The Opening Ceremony of the inaugural Invictus Games took place on Wednesday evening in London.
Joining Prince Harry in the stands were the Prince of Wales, Duchess of Cornwall and the Duke of Cambridge. The Duchess of Cambridge was not able to make it as she is still suffering from an acute bout of morning sickness.
Over 6,500 people gathered on the South Lawn of the Queen Elizabeth Olympic Park for the military-themed ceremony.
The event began with a remarkable Red Arrows fly past after a short rendition of the national anthem by the Band of the Irish Guards, the Central Band of the RAF, and the Band of Her Majesty’s Royal Marines, Collingwood.
Actor Idris Elba recited ‘Invictus’, the famous 1875 poem by William Ernest Henley that pronounces strength in the face of adversity.
The poem plays a crucial role in the ‘I AM’ emblem of the Games. The closing lines: ‘I am the captain of my soul; I am the master of my fate’, where the inspiration for the emblem and the Invictus Games. Flag bearers formed an ‘I AM’ that were visible from the aerial cameras.
Competitors from Afghanistan, Australia, Canada, Denmark, Estonia, France, Germany, Georgia, Italy, Netherlands, New Zealand and the USA, were part of the procession of the 416 athletes taking part in nine sports during the Games
The 130-strong British Armed Forces team arrived last to an enthusiastic round of applause from the crowd.
A fly past by helicopters, a rifle demonstration by the Queen’s Colour Squadron and displays by The King’s Troop Royal Horse Artillery were also part of Wednesday’s evenings event.
First Lady Michelle Obama delivered a video with a welcome to the Invictus Games. In her message, she noted: “Some of the most inspiring moments I have had as 1st Lady are when I’ve met wounded warriors like so many of you. You tell me that you’re not just going to recover but that you’re going to thrive.
In closing her message, Mrs. Obama commented: “To all the family members and caregivers in the audience, I want you to know that your courage doesn’t go unnoticed either. These heroes wouldn’t be here today without you. So I want to thank everyone involved in the Invictus Games, especially the Royal Foundation, the Duke and Duchess of Cambridge and Prince Harry for sharing these stories of strength and determination with the world. And while I can’t hide that I hope that Team USA won’t bring home a few gold medals, I want you all to know how proud my husband and I are of you and how humbled we are by your example. So good luck everybody and have fun out there.”
Then via the video message, The First Lady introduced Prince Harry.
Harry delivered a poignant message to those gathered for the inaugural event:
“Over the past eight years, I have witnessed the whole cycle of life changing injury; evacuating soldiers and local Afghans to hospital; flying home from Afghanistan with some of those critically injured; meeting others in Hospital coming to terms with life-changing injuries; and finally trying to keep up with twelve wounded veterans on our way to the South Pole. I can only begin to imagine how challenging the journey of recovery is, but the admiration I have for these men and women, to move beyond their injuries, is limitless. Last year, through The Royal Foundation, I visited the Warrior Games in the United States. Seeing people who, only months earlier, had been told they’d never walk again, now winning medals in front of their family and friends was breath-taking. I knew that anyone would be inspired by what these men and women had achieved, not just other Servicemen and women, but all those adjusting to life post injury. Each of them has come such a long way; even making it to the start line is a massive achievement.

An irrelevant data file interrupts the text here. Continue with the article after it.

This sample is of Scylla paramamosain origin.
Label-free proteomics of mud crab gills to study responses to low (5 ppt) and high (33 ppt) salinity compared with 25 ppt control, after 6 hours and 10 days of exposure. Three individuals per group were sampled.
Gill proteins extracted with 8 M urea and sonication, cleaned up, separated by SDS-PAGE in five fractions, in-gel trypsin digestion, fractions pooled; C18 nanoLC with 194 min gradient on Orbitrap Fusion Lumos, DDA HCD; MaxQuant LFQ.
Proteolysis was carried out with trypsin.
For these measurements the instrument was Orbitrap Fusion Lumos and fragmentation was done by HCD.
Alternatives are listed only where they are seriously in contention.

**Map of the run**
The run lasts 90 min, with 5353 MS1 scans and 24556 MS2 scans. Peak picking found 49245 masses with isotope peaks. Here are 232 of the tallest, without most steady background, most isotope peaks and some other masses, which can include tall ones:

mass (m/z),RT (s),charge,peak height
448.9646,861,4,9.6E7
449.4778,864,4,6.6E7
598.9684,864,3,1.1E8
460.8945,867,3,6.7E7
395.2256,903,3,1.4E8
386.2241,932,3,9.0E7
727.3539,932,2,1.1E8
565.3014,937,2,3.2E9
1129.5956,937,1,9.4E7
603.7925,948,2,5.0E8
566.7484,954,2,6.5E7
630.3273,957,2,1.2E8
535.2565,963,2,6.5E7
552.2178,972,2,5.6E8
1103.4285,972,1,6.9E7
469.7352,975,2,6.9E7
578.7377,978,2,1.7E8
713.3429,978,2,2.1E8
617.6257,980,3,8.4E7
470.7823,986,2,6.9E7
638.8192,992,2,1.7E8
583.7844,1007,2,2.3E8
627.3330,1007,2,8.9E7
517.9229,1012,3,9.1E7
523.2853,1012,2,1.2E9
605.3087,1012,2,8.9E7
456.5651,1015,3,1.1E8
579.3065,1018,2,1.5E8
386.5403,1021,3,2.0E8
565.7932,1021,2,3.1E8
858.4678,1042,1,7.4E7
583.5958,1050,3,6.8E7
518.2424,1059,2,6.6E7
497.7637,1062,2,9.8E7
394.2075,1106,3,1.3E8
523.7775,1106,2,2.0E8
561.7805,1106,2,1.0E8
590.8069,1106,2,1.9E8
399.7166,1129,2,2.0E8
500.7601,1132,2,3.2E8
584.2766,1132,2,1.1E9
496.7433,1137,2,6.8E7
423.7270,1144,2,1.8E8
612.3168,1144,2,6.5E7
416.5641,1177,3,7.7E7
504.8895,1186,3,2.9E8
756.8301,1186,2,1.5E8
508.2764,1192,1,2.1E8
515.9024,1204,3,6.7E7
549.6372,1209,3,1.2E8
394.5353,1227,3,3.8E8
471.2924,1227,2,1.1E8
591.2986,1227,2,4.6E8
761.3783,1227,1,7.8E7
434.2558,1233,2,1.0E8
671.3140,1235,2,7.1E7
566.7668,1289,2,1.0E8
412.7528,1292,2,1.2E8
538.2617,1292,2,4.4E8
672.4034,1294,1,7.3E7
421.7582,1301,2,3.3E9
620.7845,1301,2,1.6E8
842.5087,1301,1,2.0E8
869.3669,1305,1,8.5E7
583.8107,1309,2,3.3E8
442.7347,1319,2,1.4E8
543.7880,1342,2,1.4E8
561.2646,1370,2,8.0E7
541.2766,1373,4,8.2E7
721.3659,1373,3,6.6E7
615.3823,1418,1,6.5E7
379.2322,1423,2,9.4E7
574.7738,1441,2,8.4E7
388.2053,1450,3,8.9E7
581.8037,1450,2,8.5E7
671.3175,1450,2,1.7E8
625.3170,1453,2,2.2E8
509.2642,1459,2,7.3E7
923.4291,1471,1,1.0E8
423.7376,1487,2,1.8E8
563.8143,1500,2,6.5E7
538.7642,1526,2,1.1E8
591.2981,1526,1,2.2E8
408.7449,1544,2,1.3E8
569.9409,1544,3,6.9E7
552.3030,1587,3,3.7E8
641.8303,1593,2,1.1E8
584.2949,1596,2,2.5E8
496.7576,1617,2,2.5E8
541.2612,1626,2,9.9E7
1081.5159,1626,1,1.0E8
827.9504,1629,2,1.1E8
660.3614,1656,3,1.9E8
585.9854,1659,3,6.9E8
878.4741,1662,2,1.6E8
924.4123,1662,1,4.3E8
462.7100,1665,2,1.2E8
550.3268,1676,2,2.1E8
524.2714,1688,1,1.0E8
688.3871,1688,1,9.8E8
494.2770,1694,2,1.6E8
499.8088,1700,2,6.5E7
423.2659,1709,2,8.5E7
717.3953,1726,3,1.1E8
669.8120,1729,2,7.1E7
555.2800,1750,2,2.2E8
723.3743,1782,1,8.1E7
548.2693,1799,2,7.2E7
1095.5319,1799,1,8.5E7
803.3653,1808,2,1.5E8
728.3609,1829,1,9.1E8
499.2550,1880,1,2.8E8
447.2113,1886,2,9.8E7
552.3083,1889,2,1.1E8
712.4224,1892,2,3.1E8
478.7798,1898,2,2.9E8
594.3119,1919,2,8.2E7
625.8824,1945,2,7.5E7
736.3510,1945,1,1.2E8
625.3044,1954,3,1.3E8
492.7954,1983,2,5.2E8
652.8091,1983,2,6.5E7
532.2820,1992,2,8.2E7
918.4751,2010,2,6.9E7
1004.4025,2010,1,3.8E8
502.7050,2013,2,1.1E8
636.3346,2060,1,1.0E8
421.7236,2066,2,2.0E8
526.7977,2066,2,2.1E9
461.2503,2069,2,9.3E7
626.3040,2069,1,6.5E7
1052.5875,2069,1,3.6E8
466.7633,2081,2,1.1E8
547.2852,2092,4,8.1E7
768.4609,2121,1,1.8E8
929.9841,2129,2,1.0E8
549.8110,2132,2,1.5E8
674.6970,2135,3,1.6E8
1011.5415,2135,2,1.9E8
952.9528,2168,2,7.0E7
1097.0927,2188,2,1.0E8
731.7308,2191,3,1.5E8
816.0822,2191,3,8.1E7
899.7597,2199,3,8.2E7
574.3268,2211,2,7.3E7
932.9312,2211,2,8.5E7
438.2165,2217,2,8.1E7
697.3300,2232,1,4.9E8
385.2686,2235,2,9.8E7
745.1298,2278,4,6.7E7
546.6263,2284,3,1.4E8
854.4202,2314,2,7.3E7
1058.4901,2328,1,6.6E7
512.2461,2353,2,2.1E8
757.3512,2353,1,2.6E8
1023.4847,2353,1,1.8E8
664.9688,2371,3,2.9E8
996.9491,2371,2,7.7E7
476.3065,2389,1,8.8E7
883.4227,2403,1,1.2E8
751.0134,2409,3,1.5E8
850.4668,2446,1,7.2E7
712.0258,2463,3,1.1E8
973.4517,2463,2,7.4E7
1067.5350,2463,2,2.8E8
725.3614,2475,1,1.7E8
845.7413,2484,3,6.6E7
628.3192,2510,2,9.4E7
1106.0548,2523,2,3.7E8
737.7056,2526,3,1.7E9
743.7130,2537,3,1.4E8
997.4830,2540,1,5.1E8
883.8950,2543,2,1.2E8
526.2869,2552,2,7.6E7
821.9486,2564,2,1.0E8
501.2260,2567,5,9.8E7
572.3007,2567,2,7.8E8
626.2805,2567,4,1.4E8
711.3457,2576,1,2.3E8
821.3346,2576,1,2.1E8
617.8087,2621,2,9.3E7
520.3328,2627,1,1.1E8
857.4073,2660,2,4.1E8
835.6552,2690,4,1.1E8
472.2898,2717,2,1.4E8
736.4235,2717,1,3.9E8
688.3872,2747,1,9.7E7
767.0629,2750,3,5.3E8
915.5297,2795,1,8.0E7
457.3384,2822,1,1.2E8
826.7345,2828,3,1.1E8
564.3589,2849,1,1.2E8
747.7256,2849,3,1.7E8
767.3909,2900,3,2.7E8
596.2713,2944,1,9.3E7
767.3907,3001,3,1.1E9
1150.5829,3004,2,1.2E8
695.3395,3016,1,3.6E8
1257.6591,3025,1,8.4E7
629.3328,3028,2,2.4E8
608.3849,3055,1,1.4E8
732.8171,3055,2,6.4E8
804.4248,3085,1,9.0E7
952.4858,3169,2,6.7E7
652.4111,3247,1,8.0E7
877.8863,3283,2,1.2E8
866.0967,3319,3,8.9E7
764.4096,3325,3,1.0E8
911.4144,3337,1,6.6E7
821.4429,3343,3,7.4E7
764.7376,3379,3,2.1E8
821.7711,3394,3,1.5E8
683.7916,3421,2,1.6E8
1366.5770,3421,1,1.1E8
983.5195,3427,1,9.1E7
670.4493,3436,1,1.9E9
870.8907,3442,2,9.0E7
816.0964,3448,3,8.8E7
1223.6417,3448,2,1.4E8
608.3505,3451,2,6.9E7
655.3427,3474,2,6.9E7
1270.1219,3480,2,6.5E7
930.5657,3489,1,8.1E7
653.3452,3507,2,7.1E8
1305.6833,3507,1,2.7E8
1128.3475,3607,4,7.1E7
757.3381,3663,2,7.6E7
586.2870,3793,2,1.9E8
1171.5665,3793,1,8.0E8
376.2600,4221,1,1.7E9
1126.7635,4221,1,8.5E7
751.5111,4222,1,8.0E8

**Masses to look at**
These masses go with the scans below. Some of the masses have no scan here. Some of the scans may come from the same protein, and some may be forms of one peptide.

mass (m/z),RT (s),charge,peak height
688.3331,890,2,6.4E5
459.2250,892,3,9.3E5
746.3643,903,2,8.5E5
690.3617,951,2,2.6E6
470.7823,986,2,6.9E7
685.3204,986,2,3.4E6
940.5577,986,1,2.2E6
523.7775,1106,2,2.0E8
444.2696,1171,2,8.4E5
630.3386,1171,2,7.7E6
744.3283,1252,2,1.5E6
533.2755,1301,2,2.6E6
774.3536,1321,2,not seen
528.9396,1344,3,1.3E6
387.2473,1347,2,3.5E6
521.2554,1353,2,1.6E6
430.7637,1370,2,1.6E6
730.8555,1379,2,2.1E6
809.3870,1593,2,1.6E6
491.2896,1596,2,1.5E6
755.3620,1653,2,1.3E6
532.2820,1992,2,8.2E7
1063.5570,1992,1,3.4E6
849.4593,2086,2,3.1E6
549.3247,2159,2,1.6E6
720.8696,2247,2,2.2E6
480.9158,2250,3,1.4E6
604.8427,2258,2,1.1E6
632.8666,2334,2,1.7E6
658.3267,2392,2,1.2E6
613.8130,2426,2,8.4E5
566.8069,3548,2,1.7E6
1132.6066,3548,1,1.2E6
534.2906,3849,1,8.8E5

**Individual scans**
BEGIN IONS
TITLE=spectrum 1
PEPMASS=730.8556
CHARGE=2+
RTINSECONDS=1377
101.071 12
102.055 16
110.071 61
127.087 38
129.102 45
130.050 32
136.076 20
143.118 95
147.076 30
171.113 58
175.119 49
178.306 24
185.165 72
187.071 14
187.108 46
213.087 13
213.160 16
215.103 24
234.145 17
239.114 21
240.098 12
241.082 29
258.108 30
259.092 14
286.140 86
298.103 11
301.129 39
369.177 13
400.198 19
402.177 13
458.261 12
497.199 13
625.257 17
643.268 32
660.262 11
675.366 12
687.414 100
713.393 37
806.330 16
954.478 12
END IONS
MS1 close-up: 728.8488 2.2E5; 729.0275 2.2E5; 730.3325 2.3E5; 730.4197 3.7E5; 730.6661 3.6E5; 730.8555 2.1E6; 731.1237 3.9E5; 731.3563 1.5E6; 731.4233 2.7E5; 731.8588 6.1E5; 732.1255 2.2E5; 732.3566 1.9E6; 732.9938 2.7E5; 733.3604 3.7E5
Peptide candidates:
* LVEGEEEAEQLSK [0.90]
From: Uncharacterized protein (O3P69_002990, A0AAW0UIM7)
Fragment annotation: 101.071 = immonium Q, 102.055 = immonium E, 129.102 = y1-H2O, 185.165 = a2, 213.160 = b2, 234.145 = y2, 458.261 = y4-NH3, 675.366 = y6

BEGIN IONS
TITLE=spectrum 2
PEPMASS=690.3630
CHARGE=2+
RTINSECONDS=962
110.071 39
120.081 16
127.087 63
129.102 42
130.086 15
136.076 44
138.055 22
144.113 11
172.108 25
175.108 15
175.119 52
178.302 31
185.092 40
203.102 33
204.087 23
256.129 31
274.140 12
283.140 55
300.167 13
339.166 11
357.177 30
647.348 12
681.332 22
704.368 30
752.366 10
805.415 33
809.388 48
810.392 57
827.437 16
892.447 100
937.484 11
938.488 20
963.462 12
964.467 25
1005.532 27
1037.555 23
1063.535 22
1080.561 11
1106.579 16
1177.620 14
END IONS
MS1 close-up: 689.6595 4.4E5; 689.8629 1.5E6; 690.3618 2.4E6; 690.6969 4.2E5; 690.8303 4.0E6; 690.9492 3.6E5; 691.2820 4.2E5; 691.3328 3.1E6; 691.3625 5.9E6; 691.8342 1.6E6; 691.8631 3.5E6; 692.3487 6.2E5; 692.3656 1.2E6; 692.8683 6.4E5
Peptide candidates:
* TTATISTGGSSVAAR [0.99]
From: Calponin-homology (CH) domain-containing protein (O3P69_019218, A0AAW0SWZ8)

Their stories are as surprising, as they are unique. However, they all share one thing – sport. Sport has been the vehicle for their recovery, allowing them to channel their passion into what can be achieved, rather than what can’t. No longer are these inspirational men and women defined by their injury but as athletes, competitors and teammates. Over the next four days we will see some truly remarkable achievements. For some of those taking part, this will be a stepping stone to elite sport but for others it will mark the end of a chapter in their recovery, and the beginning of a new one. Either way, you can be sure that, everyone who takes to the track, pool or field of play will be giving it their all. I have no doubt that lives will be changed this weekend. It gives me great pleasure to welcome the thirteen nations to London and to say how delighted I am that many of you are joined by your families, recognising the vital part they play in your recovery. The British public’s support for our Service men and women has been exceptional; I know they will show you the same over the coming days. Finally, I would like to thank you for the tremendous example you set. Your stories move, inspire and humble us. You prove that anything is possible, if you have the will. Welcome to the Games. Welcome to Invictus.”
The Opening Ceremony closed with a performance of Invictus Anthem composed by Coldplay’s Chris Martin and performed Tri-Service Male Singers, Urban Voices Choir and Service Bands.
The Invictus Games continues Thursday with competition beginning at Lee Valley Athletics Centre.
Photo Credits: Invictus Games 2014